Do You Have a Growth Mindset or a Fixed Mindset?

Can it grow?
Since I have returned to work, I have felt challenged. Not so much by a change of routine or by the resumption of my teacher-librarian role but by contact with new ideas and with "new language" that has emerged since I originally retired in June 2011.

As every educator knows, professional development is a critical part of teaching. While the general public may be vaguely irritated by "too many holidays" and having to arrange alternate childcare, profession development days are when teachers are exposed to new ideas about learning. During my retirement, I have missed about 50 Pro-D days. I do not have the current vocabulary or understanding of the newest developments in education.

Last week, I attended my first professional book club meeting during lunch hour (45 minutes). We are discussing the book
our study book

The book is based on the research by Carol Dweck, who believes that our "mindset" determines our achievement. A "growth mindset" accepts challenge to undertake tasks at which we may not be successful at the beginning. A "fixed" mindset only undertakes those tasks at which we will excel.

It was an interesting discussion as I realized that I have a "fixed" mindset. I know where my strengths are and I know how to present them and to use them well. In the school room of the 1960's, I was a "good" student in academic subjects...not very "good" in PE, Art or Music. My adult years have been spent in confirming my areas of strength. In 1970, I wrote scholarship exams in French and English Literature. In my retirement, I study French and Spanish and belong to book clubs. Not much growth in 48 years!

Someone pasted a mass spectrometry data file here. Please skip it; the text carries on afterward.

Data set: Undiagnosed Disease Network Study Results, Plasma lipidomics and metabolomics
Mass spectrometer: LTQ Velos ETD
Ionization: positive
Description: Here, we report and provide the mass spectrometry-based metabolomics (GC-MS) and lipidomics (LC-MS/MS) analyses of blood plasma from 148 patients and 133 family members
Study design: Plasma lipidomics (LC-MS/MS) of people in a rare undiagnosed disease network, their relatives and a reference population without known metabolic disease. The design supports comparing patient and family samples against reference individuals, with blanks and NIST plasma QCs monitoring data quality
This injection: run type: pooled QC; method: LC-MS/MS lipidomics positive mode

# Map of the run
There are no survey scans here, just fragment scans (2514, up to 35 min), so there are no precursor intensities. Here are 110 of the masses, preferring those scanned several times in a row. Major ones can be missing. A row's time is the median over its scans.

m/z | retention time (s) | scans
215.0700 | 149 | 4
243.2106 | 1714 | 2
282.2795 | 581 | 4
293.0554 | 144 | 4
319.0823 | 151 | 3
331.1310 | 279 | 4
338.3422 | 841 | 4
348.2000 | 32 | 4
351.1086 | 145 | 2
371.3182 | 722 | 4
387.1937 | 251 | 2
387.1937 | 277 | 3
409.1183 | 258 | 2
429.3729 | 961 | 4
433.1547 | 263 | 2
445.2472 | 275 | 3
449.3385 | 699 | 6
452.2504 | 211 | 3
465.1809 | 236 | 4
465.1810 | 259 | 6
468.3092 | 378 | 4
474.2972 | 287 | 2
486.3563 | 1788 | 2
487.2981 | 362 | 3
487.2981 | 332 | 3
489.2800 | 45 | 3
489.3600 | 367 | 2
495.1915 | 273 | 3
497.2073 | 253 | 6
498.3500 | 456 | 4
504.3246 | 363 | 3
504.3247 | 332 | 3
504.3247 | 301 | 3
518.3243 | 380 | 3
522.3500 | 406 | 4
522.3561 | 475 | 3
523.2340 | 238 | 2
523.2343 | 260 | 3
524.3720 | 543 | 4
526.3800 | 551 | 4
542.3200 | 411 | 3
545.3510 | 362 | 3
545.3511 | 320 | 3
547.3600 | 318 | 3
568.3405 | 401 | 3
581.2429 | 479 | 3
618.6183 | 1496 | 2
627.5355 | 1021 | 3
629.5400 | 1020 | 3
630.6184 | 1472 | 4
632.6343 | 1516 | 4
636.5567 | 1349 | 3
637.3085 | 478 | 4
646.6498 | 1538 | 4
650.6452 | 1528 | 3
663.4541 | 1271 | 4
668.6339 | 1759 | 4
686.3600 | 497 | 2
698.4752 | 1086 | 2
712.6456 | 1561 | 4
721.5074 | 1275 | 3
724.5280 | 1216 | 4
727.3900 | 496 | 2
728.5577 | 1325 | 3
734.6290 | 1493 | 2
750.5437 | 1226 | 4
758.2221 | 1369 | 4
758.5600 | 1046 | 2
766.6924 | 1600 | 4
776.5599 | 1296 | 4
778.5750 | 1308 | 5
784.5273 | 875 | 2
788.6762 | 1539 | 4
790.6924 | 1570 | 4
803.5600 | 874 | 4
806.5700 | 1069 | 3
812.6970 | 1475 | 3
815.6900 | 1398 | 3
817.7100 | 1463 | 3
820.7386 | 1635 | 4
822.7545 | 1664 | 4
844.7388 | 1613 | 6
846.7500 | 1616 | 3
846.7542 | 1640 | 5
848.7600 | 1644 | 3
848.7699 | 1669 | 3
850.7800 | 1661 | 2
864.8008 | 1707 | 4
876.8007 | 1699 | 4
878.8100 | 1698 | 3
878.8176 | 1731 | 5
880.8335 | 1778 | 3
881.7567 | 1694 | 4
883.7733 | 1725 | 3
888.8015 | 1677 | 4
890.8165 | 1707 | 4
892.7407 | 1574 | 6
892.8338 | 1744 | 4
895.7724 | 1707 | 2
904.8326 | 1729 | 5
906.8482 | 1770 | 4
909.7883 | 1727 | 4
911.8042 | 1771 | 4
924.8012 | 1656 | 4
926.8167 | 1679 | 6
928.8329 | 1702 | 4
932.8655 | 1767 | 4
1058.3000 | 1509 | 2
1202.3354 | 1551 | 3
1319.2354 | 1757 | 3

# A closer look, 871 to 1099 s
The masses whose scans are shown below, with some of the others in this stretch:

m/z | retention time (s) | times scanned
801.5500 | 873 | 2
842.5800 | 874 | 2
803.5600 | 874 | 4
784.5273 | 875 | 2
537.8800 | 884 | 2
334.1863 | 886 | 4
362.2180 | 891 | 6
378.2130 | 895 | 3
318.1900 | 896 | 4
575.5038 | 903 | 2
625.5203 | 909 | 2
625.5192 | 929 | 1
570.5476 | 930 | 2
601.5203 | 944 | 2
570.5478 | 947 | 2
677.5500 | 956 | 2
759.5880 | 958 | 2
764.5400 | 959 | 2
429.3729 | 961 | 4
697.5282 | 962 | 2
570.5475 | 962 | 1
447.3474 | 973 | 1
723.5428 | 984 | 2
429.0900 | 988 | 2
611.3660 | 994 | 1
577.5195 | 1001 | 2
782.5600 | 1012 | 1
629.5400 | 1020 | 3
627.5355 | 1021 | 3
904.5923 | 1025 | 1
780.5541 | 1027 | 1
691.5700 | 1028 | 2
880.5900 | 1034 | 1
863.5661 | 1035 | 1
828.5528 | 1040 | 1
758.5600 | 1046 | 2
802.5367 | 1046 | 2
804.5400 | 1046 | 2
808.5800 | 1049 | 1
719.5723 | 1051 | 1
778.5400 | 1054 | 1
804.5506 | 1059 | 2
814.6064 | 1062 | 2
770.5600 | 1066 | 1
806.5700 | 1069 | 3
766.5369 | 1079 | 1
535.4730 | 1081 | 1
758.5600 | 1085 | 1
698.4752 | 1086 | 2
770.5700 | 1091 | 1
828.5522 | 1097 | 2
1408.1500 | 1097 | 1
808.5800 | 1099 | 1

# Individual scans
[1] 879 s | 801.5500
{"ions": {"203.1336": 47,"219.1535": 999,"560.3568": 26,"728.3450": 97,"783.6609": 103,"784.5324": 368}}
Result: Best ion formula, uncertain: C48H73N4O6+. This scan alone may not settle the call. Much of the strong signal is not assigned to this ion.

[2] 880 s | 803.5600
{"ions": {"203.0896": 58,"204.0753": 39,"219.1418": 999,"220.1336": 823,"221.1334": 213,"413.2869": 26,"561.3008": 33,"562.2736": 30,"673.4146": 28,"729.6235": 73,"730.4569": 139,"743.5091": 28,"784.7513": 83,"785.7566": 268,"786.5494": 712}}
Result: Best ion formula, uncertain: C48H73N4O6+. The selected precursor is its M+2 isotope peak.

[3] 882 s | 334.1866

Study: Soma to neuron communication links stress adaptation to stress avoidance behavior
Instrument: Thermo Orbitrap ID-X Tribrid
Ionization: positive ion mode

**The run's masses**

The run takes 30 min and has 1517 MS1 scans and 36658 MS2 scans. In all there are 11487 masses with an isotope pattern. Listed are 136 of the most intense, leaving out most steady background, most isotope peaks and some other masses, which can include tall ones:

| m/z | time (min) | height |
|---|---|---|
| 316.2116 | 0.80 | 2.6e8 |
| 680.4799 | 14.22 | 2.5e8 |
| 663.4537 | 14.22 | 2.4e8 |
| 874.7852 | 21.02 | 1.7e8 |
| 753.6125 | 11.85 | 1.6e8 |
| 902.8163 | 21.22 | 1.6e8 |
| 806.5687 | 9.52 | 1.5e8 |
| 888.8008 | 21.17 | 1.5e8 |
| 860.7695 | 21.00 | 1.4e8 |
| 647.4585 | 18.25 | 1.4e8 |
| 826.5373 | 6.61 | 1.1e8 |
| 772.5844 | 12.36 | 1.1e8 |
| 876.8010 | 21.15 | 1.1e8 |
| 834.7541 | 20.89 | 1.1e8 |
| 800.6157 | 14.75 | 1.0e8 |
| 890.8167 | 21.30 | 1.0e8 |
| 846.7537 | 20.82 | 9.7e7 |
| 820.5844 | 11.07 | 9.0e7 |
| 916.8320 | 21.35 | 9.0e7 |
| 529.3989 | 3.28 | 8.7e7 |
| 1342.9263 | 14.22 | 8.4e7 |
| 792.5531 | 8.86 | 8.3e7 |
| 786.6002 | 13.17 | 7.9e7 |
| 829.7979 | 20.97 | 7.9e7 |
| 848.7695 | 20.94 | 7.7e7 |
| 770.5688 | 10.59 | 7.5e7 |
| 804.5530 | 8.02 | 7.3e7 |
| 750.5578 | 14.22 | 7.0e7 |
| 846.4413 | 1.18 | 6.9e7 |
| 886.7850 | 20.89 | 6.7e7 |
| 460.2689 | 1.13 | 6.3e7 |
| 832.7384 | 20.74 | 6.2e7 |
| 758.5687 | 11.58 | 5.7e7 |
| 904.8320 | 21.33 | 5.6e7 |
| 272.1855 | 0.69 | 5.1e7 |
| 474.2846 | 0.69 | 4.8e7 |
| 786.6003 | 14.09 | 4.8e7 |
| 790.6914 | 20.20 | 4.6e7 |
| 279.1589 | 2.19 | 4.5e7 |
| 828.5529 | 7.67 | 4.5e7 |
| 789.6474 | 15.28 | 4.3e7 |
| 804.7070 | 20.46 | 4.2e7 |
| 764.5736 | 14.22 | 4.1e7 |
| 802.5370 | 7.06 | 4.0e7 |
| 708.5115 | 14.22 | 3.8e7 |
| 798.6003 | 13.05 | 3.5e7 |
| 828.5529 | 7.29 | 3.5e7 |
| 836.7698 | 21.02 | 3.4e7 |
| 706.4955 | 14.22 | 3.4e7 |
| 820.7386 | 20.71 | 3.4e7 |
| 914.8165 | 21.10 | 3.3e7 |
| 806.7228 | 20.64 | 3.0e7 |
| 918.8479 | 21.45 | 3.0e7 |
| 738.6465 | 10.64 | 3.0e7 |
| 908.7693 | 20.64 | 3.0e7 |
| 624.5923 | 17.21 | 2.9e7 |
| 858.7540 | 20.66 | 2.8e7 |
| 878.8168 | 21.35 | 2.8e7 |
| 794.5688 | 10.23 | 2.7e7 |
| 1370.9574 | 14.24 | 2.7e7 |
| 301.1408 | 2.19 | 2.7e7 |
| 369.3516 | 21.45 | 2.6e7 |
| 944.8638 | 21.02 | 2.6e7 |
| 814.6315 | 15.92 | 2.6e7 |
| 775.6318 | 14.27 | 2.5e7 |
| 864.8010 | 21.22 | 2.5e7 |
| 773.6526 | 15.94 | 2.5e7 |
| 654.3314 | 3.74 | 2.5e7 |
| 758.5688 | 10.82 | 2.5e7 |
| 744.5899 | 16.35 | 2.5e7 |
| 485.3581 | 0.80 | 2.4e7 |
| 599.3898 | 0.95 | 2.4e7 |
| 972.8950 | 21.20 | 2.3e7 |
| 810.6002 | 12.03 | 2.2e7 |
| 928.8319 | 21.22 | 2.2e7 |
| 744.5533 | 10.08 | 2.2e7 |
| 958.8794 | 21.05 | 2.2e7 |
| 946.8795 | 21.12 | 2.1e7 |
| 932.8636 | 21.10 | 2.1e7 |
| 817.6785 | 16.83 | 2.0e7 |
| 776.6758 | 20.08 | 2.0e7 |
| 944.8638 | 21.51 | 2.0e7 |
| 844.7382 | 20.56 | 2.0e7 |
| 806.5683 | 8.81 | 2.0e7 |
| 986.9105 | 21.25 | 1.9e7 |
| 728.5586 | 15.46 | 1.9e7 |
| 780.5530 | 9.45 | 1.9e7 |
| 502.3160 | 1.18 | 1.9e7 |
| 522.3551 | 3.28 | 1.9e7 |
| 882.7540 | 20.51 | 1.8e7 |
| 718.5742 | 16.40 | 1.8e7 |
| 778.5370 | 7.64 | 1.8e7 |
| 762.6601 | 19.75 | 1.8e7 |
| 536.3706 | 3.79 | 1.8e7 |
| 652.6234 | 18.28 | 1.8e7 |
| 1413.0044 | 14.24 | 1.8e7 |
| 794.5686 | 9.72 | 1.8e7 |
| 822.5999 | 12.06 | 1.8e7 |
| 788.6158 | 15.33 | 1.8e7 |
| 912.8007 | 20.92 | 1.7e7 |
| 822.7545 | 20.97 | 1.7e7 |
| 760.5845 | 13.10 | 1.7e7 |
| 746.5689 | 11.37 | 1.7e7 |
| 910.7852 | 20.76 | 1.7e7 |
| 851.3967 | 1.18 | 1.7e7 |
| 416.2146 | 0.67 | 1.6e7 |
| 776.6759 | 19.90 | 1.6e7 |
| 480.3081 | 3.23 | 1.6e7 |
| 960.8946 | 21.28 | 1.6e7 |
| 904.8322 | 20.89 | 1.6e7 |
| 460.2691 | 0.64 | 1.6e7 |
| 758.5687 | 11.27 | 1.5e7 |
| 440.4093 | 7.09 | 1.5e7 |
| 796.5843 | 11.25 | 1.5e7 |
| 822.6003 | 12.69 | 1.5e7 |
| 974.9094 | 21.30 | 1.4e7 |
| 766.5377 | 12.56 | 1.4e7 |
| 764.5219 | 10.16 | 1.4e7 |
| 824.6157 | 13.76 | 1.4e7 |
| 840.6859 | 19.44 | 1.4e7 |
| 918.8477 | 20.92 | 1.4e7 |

In my younger years, this is how the school system worked. I understood it and it served me well.
But now, I am learning a new way which might even enrich my retirement.

If you are interested, you can watch this Google talk by Carol Dweck.


  1. Good things to think about - I am always interested in learning and growing. We were pleased when we saw our Grandson's first report card and one of the areas assessed was creative thinking - that is a great subject and teaches students to understand the why of what they are learning and the "how" of reaching their conclusion.

    1. We do need to develop an inquiring mind and to encourage creativity.

  2. Me again - forgot to answer your question on my blog - we live in Bellingham but our drives often find us meandering down to Bow and Edison - such a great area for bird sitings - and the quiet roads in that area are much better for meandering that those in the Bellingham area.

    1. My mum and I visit LaConner a couple times each year. We like to take the road off Hwy 20 and meander back on the Chuckanut to Fairhaven. The fields are interesting at any time of year.

  3. This new BC education curriculum is also full of new concepts and language. Lots of learning to do. Fixed or growth mindset is certainly on the radar these days. I haven't read the book, but Carol Dweck's ideas are floating everywhere in the school.

    For me, I like to think I have a growth mindset, but I'm also cautious about what new things I get involved in. The latest is getting my commercial driver's licence so I can accompany our grade 12 students to Mexico during spring break to build 3 houses for those without.

    1. Are you going to drive the truck in Mexico, Lorrie? Did you drive in South America?
      Where are you building houses? That sounds exciting. Schools really are full of new ideas, vocabulary and technology.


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